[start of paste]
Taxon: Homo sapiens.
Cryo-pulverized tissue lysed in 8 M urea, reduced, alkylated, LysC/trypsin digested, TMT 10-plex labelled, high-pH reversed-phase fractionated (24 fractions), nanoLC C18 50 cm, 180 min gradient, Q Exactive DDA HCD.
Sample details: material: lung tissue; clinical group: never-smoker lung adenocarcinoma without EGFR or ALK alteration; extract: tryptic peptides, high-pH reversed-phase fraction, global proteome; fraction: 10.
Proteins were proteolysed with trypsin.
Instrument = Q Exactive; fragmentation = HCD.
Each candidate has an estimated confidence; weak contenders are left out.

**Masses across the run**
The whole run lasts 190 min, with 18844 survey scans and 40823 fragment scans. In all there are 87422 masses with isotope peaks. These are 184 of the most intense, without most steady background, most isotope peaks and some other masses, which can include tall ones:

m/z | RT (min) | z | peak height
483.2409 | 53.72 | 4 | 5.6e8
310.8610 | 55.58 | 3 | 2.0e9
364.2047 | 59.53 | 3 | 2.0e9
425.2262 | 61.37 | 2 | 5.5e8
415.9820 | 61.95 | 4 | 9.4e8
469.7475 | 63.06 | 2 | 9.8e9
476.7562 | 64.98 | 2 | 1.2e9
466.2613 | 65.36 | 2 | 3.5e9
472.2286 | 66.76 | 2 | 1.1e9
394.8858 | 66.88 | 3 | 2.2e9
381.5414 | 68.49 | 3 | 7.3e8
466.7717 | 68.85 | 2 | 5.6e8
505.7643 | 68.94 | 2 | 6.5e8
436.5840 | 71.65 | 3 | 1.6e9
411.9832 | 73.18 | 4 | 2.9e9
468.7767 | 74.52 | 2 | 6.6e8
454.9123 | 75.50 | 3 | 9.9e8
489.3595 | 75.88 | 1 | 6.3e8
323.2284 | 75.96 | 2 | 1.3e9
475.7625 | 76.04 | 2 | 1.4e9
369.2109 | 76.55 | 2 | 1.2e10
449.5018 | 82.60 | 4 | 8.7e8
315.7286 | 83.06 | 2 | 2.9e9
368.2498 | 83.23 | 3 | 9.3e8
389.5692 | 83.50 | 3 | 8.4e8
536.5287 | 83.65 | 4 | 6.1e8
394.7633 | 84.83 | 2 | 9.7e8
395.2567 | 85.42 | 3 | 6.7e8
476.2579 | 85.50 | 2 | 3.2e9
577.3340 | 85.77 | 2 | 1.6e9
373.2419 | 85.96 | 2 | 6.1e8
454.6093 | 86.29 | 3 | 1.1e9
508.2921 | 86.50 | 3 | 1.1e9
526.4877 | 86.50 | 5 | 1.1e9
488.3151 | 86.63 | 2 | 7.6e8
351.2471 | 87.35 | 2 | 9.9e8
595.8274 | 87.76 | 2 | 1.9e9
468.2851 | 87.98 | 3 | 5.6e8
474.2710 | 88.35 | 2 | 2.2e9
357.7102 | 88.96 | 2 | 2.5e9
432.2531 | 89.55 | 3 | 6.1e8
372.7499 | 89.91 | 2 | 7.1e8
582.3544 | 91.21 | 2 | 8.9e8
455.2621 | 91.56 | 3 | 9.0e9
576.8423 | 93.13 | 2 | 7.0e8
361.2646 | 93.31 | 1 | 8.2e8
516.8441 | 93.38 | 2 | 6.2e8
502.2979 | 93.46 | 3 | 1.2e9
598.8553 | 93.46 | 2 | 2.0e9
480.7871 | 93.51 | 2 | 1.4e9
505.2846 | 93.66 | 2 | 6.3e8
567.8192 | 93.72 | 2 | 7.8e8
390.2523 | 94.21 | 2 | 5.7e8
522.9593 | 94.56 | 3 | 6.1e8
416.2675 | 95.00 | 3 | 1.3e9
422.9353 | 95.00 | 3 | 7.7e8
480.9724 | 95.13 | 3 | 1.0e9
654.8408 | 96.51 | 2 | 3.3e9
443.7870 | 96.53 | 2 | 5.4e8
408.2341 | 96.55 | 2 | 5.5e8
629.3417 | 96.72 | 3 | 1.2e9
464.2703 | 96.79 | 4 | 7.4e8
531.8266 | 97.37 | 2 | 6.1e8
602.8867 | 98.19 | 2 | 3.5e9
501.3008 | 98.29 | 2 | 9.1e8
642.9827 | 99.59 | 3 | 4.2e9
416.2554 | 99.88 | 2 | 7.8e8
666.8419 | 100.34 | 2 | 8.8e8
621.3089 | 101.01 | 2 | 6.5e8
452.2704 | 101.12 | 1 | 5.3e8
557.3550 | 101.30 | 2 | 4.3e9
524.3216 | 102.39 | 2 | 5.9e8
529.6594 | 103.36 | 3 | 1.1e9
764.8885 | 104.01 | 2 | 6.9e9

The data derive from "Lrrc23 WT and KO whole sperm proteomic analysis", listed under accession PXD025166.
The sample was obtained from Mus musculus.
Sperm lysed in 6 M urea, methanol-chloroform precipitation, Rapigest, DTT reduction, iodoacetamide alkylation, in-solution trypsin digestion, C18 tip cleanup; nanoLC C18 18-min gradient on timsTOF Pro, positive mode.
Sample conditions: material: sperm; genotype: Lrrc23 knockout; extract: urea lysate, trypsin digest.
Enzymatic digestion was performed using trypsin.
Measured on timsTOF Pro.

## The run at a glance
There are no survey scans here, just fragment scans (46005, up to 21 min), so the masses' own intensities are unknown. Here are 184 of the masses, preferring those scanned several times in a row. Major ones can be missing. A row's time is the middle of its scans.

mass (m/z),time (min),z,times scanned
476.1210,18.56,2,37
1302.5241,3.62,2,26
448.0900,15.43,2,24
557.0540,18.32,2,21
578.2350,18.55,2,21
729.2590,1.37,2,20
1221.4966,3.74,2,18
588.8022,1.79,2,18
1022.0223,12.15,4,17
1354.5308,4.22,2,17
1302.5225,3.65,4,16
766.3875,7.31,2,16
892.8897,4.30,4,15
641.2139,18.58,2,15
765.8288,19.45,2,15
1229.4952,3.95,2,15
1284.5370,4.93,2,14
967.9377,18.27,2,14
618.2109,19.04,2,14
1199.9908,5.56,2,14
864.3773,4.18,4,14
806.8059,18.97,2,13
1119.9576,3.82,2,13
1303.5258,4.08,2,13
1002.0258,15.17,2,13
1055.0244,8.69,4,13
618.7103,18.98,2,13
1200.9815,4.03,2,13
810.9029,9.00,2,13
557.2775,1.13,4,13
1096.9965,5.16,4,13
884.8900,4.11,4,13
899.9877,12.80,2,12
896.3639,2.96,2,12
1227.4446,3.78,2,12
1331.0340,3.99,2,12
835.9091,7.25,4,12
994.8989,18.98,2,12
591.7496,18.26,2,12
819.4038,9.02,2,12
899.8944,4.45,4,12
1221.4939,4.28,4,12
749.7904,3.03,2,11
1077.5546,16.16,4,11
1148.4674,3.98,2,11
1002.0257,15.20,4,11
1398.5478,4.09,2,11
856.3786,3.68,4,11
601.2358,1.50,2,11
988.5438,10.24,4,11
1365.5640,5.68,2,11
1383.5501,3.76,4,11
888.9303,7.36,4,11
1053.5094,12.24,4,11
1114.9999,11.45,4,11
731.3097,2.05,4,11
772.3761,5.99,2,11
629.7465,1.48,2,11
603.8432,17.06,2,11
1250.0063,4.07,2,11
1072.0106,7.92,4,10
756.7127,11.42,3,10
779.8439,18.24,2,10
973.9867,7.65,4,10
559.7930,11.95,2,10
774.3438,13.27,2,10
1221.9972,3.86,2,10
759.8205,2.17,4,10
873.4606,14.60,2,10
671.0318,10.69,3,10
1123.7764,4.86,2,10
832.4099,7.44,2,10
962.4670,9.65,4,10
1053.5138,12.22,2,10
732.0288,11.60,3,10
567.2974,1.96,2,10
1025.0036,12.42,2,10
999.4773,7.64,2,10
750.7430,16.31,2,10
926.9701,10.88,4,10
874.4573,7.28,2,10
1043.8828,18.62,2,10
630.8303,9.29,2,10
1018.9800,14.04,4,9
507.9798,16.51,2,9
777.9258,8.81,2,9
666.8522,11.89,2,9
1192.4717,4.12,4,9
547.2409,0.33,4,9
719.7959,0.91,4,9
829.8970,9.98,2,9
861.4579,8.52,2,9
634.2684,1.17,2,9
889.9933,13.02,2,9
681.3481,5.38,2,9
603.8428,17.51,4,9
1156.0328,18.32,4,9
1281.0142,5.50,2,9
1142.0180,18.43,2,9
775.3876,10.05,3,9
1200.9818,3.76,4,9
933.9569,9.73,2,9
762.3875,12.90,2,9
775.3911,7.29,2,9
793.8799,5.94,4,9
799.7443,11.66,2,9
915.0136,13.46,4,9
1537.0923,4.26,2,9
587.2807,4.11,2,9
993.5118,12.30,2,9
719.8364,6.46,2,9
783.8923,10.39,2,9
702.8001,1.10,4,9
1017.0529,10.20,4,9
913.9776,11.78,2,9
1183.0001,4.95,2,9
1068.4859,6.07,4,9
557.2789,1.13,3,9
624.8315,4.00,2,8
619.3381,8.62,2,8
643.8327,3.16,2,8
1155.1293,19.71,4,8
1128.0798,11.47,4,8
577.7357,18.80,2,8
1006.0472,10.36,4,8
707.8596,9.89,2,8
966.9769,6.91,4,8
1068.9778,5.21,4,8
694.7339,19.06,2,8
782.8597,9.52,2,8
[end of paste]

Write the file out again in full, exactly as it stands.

Taxon: Homo sapiens.
Cryo-pulverized tissue lysed in 8 M urea, reduced, alkylated, LysC/trypsin digested, TMT 10-plex labelled, high-pH reversed-phase fractionated (24 fractions), nanoLC C18 50 cm, 180 min gradient, Q Exactive DDA HCD.
Sample details: material: lung tissue; clinical group: never-smoker lung adenocarcinoma without EGFR or ALK alteration; extract: tryptic peptides, high-pH reversed-phase fraction, global proteome; fraction: 10.
Proteins were proteolysed with trypsin.
Instrument = Q Exactive; fragmentation = HCD.
Each candidate has an estimated confidence; weak contenders are left out.

**Masses across the run**
The whole run lasts 190 min, with 18844 survey scans and 40823 fragment scans. In all there are 87422 masses with isotope peaks. These are 184 of the most intense, without most steady background, most isotope peaks and some other masses, which can include tall ones:

m/z | RT (min) | z | peak height
483.2409 | 53.72 | 4 | 5.6e8
310.8610 | 55.58 | 3 | 2.0e9
364.2047 | 59.53 | 3 | 2.0e9
425.2262 | 61.37 | 2 | 5.5e8
415.9820 | 61.95 | 4 | 9.4e8
469.7475 | 63.06 | 2 | 9.8e9
476.7562 | 64.98 | 2 | 1.2e9
466.2613 | 65.36 | 2 | 3.5e9
472.2286 | 66.76 | 2 | 1.1e9
394.8858 | 66.88 | 3 | 2.2e9
381.5414 | 68.49 | 3 | 7.3e8
466.7717 | 68.85 | 2 | 5.6e8
505.7643 | 68.94 | 2 | 6.5e8
436.5840 | 71.65 | 3 | 1.6e9
411.9832 | 73.18 | 4 | 2.9e9
468.7767 | 74.52 | 2 | 6.6e8
454.9123 | 75.50 | 3 | 9.9e8
489.3595 | 75.88 | 1 | 6.3e8
323.2284 | 75.96 | 2 | 1.3e9
475.7625 | 76.04 | 2 | 1.4e9
369.2109 | 76.55 | 2 | 1.2e10
449.5018 | 82.60 | 4 | 8.7e8
315.7286 | 83.06 | 2 | 2.9e9
368.2498 | 83.23 | 3 | 9.3e8
389.5692 | 83.50 | 3 | 8.4e8
536.5287 | 83.65 | 4 | 6.1e8
394.7633 | 84.83 | 2 | 9.7e8
395.2567 | 85.42 | 3 | 6.7e8
476.2579 | 85.50 | 2 | 3.2e9
577.3340 | 85.77 | 2 | 1.6e9
373.2419 | 85.96 | 2 | 6.1e8
454.6093 | 86.29 | 3 | 1.1e9
508.2921 | 86.50 | 3 | 1.1e9
526.4877 | 86.50 | 5 | 1.1e9
488.3151 | 86.63 | 2 | 7.6e8
351.2471 | 87.35 | 2 | 9.9e8
595.8274 | 87.76 | 2 | 1.9e9
468.2851 | 87.98 | 3 | 5.6e8
474.2710 | 88.35 | 2 | 2.2e9
357.7102 | 88.96 | 2 | 2.5e9
432.2531 | 89.55 | 3 | 6.1e8
372.7499 | 89.91 | 2 | 7.1e8
582.3544 | 91.21 | 2 | 8.9e8
455.2621 | 91.56 | 3 | 9.0e9
576.8423 | 93.13 | 2 | 7.0e8
361.2646 | 93.31 | 1 | 8.2e8
516.8441 | 93.38 | 2 | 6.2e8
502.2979 | 93.46 | 3 | 1.2e9
598.8553 | 93.46 | 2 | 2.0e9
480.7871 | 93.51 | 2 | 1.4e9
505.2846 | 93.66 | 2 | 6.3e8
567.8192 | 93.72 | 2 | 7.8e8
390.2523 | 94.21 | 2 | 5.7e8
522.9593 | 94.56 | 3 | 6.1e8
416.2675 | 95.00 | 3 | 1.3e9
422.9353 | 95.00 | 3 | 7.7e8
480.9724 | 95.13 | 3 | 1.0e9
654.8408 | 96.51 | 2 | 3.3e9
443.7870 | 96.53 | 2 | 5.4e8
408.2341 | 96.55 | 2 | 5.5e8
629.3417 | 96.72 | 3 | 1.2e9
464.2703 | 96.79 | 4 | 7.4e8
531.8266 | 97.37 | 2 | 6.1e8
602.8867 | 98.19 | 2 | 3.5e9
501.3008 | 98.29 | 2 | 9.1e8
642.9827 | 99.59 | 3 | 4.2e9
416.2554 | 99.88 | 2 | 7.8e8
666.8419 | 100.34 | 2 | 8.8e8
621.3089 | 101.01 | 2 | 6.5e8
452.2704 | 101.12 | 1 | 5.3e8
557.3550 | 101.30 | 2 | 4.3e9
524.3216 | 102.39 | 2 | 5.9e8
529.6594 | 103.36 | 3 | 1.1e9
764.8885 | 104.01 | 2 | 6.9e9

The data derive from "Lrrc23 WT and KO whole sperm proteomic analysis", listed under accession PXD025166.
The sample was obtained from Mus musculus.
Sperm lysed in 6 M urea, methanol-chloroform precipitation, Rapigest, DTT reduction, iodoacetamide alkylation, in-solution trypsin digestion, C18 tip cleanup; nanoLC C18 18-min gradient on timsTOF Pro, positive mode.
Sample conditions: material: sperm; genotype: Lrrc23 knockout; extract: urea lysate, trypsin digest.
Enzymatic digestion was performed using trypsin.
Measured on timsTOF Pro.

## The run at a glance
There are no survey scans here, just fragment scans (46005, up to 21 min), so the masses' own intensities are unknown. Here are 184 of the masses, preferring those scanned several times in a row. Major ones can be missing. A row's time is the middle of its scans.

mass (m/z),time (min),z,times scanned
476.1210,18.56,2,37
1302.5241,3.62,2,26
448.0900,15.43,2,24
557.0540,18.32,2,21
578.2350,18.55,2,21
729.2590,1.37,2,20
1221.4966,3.74,2,18
588.8022,1.79,2,18
1022.0223,12.15,4,17
1354.5308,4.22,2,17
1302.5225,3.65,4,16
766.3875,7.31,2,16
892.8897,4.30,4,15
641.2139,18.58,2,15
765.8288,19.45,2,15
1229.4952,3.95,2,15
1284.5370,4.93,2,14
967.9377,18.27,2,14
618.2109,19.04,2,14
1199.9908,5.56,2,14
864.3773,4.18,4,14
806.8059,18.97,2,13
1119.9576,3.82,2,13
1303.5258,4.08,2,13
1002.0258,15.17,2,13
1055.0244,8.69,4,13
618.7103,18.98,2,13
1200.9815,4.03,2,13
810.9029,9.00,2,13
557.2775,1.13,4,13
1096.9965,5.16,4,13
884.8900,4.11,4,13
899.9877,12.80,2,12
896.3639,2.96,2,12
1227.4446,3.78,2,12
1331.0340,3.99,2,12
835.9091,7.25,4,12
994.8989,18.98,2,12
591.7496,18.26,2,12
819.4038,9.02,2,12
899.8944,4.45,4,12
1221.4939,4.28,4,12
749.7904,3.03,2,11
1077.5546,16.16,4,11
1148.4674,3.98,2,11
1002.0257,15.20,4,11
1398.5478,4.09,2,11
856.3786,3.68,4,11
601.2358,1.50,2,11
988.5438,10.24,4,11
1365.5640,5.68,2,11
1383.5501,3.76,4,11
888.9303,7.36,4,11
1053.5094,12.24,4,11
1114.9999,11.45,4,11
731.3097,2.05,4,11
772.3761,5.99,2,11
629.7465,1.48,2,11
603.8432,17.06,2,11
1250.0063,4.07,2,11
1072.0106,7.92,4,10
756.7127,11.42,3,10
779.8439,18.24,2,10
973.9867,7.65,4,10
559.7930,11.95,2,10
774.3438,13.27,2,10
1221.9972,3.86,2,10
759.8205,2.17,4,10
873.4606,14.60,2,10
671.0318,10.69,3,10
1123.7764,4.86,2,10
832.4099,7.44,2,10
962.4670,9.65,4,10
1053.5138,12.22,2,10
732.0288,11.60,3,10
567.2974,1.96,2,10
1025.0036,12.42,2,10
999.4773,7.64,2,10
750.7430,16.31,2,10
926.9701,10.88,4,10
874.4573,7.28,2,10
1043.8828,18.62,2,10
630.8303,9.29,2,10
1018.9800,14.04,4,9
507.9798,16.51,2,9
777.9258,8.81,2,9
666.8522,11.89,2,9
1192.4717,4.12,4,9
547.2409,0.33,4,9
719.7959,0.91,4,9
829.8970,9.98,2,9
861.4579,8.52,2,9
634.2684,1.17,2,9
889.9933,13.02,2,9
681.3481,5.38,2,9
603.8428,17.51,4,9
1156.0328,18.32,4,9
1281.0142,5.50,2,9
1142.0180,18.43,2,9
775.3876,10.05,3,9
1200.9818,3.76,4,9
933.9569,9.73,2,9
762.3875,12.90,2,9
775.3911,7.29,2,9
793.8799,5.94,4,9
799.7443,11.66,2,9
915.0136,13.46,4,9
1537.0923,4.26,2,9
587.2807,4.11,2,9
993.5118,12.30,2,9
719.8364,6.46,2,9
783.8923,10.39,2,9
702.8001,1.10,4,9
1017.0529,10.20,4,9
913.9776,11.78,2,9
1183.0001,4.95,2,9
1068.4859,6.07,4,9
557.2789,1.13,3,9
624.8315,4.00,2,8
619.3381,8.62,2,8
643.8327,3.16,2,8
1155.1293,19.71,4,8
1128.0798,11.47,4,8
577.7357,18.80,2,8
1006.0472,10.36,4,8
707.8596,9.89,2,8
966.9769,6.91,4,8
1068.9778,5.21,4,8
694.7339,19.06,2,8
782.8597,9.52,2,8